was funny to keep it really vague what kind of show they’re on, and just focus on everyone’s diva antics after the cameras stop rolling.

IFC: Every celebrity in Celebrity All-Star seems familiar. What real-life pop personalities did you look to for inspiration?

Sisters Weekend: Anyone who is trying to plug their branded merch that no one asked for. We love low-rent celebrity. We did, however, directly reference Kylie Jenner’s turd-raison lip color for our fictional teen celebutante Gibby Kyle (played by Mary Houlihan).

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IFC: Celebrity seems disgusting yet desirable. What’s your POV? Do you crave it, hate it, or both?

Sisters Weekend: A lot of people chase fame. If you’re practical, you’ll likely switch to chasing success and if you’re smart, you’ll hopefully switch to chasing happiness. But also, “We need money. We need hits. Hits bring money, money bring power, power bring fame, fame change the game,” Young Thug.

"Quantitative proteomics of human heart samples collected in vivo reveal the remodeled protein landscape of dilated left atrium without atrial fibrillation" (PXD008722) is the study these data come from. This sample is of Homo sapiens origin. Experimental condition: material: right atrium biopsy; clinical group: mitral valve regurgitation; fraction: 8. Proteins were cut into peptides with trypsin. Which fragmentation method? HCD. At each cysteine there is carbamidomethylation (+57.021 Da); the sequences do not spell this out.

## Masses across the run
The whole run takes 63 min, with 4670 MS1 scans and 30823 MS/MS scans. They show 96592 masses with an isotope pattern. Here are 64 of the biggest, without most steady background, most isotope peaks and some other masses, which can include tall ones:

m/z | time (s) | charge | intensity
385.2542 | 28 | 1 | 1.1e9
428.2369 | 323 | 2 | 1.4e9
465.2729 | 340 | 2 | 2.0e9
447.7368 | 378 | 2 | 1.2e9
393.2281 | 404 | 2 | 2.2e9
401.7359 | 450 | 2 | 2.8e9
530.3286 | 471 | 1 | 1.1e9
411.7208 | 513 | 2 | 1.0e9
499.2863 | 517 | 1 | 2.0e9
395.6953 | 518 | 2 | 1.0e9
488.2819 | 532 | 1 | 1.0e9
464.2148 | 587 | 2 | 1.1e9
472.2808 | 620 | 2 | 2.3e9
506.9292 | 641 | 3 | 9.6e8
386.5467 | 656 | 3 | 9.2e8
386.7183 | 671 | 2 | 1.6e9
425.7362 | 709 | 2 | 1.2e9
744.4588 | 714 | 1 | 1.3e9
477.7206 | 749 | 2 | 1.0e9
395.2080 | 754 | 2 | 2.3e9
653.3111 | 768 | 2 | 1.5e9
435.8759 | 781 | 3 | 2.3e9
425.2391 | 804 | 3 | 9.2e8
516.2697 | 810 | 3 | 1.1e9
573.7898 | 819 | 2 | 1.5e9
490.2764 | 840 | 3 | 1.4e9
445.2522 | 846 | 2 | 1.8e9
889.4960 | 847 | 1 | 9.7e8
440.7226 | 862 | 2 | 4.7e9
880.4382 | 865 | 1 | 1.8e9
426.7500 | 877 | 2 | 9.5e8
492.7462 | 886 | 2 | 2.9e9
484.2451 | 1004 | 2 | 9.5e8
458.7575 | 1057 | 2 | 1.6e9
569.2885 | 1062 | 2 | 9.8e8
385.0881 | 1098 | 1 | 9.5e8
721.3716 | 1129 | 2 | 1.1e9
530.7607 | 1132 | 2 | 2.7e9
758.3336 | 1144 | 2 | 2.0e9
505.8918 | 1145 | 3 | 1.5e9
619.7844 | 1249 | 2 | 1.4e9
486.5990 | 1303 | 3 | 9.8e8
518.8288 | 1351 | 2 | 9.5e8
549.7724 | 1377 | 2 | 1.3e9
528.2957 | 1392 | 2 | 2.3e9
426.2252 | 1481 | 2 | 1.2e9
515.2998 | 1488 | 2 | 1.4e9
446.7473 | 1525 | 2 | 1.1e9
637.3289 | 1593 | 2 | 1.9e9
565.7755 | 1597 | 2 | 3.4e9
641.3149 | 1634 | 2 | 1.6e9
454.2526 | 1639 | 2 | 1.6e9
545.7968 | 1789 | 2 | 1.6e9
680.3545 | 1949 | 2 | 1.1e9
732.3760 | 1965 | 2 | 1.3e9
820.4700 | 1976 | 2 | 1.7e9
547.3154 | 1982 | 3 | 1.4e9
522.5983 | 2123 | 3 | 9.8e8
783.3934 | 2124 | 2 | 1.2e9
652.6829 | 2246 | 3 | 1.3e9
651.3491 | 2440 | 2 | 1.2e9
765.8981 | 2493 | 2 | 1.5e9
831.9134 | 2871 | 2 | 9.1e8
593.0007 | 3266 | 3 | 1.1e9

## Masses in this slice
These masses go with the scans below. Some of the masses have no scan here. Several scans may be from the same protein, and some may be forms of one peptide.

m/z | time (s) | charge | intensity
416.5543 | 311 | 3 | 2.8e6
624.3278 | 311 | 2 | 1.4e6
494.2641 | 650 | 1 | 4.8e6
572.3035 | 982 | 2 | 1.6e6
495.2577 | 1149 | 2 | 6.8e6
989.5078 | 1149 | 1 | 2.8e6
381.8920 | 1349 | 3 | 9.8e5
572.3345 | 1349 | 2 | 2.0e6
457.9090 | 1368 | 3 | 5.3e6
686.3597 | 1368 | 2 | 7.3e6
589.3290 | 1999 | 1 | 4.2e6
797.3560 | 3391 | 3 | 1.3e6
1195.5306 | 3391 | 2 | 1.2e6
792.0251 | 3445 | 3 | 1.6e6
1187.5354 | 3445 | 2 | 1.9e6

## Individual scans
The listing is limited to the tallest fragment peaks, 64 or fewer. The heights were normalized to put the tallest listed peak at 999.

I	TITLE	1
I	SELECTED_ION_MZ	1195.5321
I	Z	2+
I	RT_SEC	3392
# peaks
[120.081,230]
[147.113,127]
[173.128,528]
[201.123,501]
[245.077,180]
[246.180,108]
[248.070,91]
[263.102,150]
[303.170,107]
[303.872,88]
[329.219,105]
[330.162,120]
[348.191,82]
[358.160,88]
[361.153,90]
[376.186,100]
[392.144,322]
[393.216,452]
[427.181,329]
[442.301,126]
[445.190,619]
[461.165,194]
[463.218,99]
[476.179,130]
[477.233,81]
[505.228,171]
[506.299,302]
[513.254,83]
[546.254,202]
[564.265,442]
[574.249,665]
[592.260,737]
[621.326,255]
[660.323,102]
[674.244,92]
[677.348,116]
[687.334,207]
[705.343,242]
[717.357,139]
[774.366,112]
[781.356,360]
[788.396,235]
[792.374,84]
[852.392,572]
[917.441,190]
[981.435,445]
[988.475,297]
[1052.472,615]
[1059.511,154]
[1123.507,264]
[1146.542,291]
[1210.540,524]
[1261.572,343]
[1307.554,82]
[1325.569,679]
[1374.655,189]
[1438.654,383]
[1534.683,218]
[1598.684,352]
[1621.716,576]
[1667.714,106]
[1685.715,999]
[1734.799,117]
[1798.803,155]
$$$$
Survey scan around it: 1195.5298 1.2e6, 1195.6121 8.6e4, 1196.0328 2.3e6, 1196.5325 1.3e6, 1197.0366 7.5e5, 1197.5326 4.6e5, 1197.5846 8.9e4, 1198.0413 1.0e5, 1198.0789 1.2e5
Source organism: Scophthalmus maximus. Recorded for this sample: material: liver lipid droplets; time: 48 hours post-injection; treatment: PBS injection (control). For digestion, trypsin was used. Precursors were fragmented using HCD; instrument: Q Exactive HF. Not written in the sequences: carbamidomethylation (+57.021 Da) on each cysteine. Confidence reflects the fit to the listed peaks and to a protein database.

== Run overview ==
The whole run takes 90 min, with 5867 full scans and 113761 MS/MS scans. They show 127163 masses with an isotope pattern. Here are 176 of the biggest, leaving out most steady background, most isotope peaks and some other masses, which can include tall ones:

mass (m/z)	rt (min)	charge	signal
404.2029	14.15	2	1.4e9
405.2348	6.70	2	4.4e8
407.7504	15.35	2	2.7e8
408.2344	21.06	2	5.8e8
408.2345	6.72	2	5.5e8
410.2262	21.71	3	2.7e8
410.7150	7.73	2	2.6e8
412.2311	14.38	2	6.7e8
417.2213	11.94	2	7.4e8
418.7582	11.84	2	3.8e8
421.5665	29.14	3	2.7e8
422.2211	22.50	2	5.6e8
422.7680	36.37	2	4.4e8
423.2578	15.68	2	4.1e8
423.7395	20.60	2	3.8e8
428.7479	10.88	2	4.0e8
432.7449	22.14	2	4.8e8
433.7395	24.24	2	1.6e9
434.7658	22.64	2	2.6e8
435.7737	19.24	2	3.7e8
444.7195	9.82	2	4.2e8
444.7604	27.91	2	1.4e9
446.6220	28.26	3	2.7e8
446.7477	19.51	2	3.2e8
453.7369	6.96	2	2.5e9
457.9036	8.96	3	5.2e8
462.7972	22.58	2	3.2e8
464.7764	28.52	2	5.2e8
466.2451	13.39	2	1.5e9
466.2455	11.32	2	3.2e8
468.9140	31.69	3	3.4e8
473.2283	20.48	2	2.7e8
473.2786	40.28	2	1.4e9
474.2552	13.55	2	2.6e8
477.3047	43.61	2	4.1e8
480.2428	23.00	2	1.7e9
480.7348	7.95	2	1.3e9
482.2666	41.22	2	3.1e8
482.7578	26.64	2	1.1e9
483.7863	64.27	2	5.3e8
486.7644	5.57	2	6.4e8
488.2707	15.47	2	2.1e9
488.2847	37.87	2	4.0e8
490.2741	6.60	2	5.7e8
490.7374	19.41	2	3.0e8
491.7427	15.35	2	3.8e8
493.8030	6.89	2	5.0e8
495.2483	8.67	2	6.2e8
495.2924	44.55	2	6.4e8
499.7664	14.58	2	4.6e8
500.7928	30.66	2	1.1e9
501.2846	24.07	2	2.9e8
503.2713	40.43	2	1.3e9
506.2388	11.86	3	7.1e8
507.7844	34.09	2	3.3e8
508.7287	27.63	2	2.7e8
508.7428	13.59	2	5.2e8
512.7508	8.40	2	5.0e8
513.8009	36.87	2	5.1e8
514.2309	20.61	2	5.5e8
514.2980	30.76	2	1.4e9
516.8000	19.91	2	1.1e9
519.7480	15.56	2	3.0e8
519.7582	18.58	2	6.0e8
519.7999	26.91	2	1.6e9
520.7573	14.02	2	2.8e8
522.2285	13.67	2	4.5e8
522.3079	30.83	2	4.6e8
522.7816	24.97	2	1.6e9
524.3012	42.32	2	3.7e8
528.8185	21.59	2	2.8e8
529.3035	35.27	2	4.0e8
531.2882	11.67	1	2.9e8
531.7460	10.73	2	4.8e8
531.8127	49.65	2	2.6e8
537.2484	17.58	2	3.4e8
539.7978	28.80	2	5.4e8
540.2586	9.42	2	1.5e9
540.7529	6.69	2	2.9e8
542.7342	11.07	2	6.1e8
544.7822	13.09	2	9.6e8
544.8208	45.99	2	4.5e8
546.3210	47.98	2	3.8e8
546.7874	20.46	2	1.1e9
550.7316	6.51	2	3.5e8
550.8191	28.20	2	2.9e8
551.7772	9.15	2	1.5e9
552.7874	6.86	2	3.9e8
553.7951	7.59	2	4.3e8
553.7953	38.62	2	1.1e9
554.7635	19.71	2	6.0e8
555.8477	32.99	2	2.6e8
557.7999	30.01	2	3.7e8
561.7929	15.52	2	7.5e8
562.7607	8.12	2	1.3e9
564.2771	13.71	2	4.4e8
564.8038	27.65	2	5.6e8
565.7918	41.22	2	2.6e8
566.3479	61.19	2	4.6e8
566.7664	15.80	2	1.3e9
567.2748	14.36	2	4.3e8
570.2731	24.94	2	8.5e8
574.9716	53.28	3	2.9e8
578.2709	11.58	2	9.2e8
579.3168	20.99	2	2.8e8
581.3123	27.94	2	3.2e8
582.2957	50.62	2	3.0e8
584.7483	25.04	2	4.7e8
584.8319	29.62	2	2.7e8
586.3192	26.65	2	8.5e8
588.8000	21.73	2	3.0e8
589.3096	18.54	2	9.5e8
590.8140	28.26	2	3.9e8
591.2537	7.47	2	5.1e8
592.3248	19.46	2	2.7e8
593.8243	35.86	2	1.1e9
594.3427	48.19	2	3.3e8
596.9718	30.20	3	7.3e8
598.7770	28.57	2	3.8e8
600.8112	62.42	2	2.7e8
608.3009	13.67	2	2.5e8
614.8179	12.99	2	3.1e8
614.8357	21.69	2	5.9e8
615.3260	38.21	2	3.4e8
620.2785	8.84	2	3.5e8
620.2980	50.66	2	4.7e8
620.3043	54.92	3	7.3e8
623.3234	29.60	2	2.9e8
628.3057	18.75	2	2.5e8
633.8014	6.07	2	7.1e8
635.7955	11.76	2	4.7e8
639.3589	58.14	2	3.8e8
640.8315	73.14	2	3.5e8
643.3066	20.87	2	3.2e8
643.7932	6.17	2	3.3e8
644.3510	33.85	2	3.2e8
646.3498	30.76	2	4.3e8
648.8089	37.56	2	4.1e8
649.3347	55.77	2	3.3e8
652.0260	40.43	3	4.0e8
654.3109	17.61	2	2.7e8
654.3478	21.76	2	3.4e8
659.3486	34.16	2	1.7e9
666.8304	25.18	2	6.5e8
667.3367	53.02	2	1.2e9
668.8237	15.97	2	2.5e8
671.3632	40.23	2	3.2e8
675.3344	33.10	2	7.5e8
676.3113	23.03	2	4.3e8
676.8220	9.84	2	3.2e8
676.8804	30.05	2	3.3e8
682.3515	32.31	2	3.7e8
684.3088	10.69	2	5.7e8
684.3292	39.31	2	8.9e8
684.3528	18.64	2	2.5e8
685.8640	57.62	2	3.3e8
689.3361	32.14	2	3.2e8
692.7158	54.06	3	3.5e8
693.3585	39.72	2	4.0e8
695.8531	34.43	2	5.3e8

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IFC: Who are your comedy idols?

Sisters Weekend: Mike grew up renting “Monty Python” tapes from the library and staying up late to watch 2000’s SNL, Kat was super into Andy Kaufman and “Kids In The Hall” in high school, and Angelo was heavily influenced by “Strangers With Candy” and Anna Faris in the Scary Movie franchise, so, our comedy heroes mesh from all over. But, also we idolize a lot of the people we work with in NY-  Lorelei Ramirez, Erin Markey, Mary Houlihan, who are all in the film, Amy Zimmer, Ana Fabrega, Patti Harrison, Sam Taggart. Geniuses! All of Em!

IFC: What’s your favorite moment from the film?

Sisters Weekend: I mean…seeing Mary Houlihan scream at an insane Pomeranian on an iPad is pretty great.

See Sisters Weekend right now on IFC’s Comedy Crib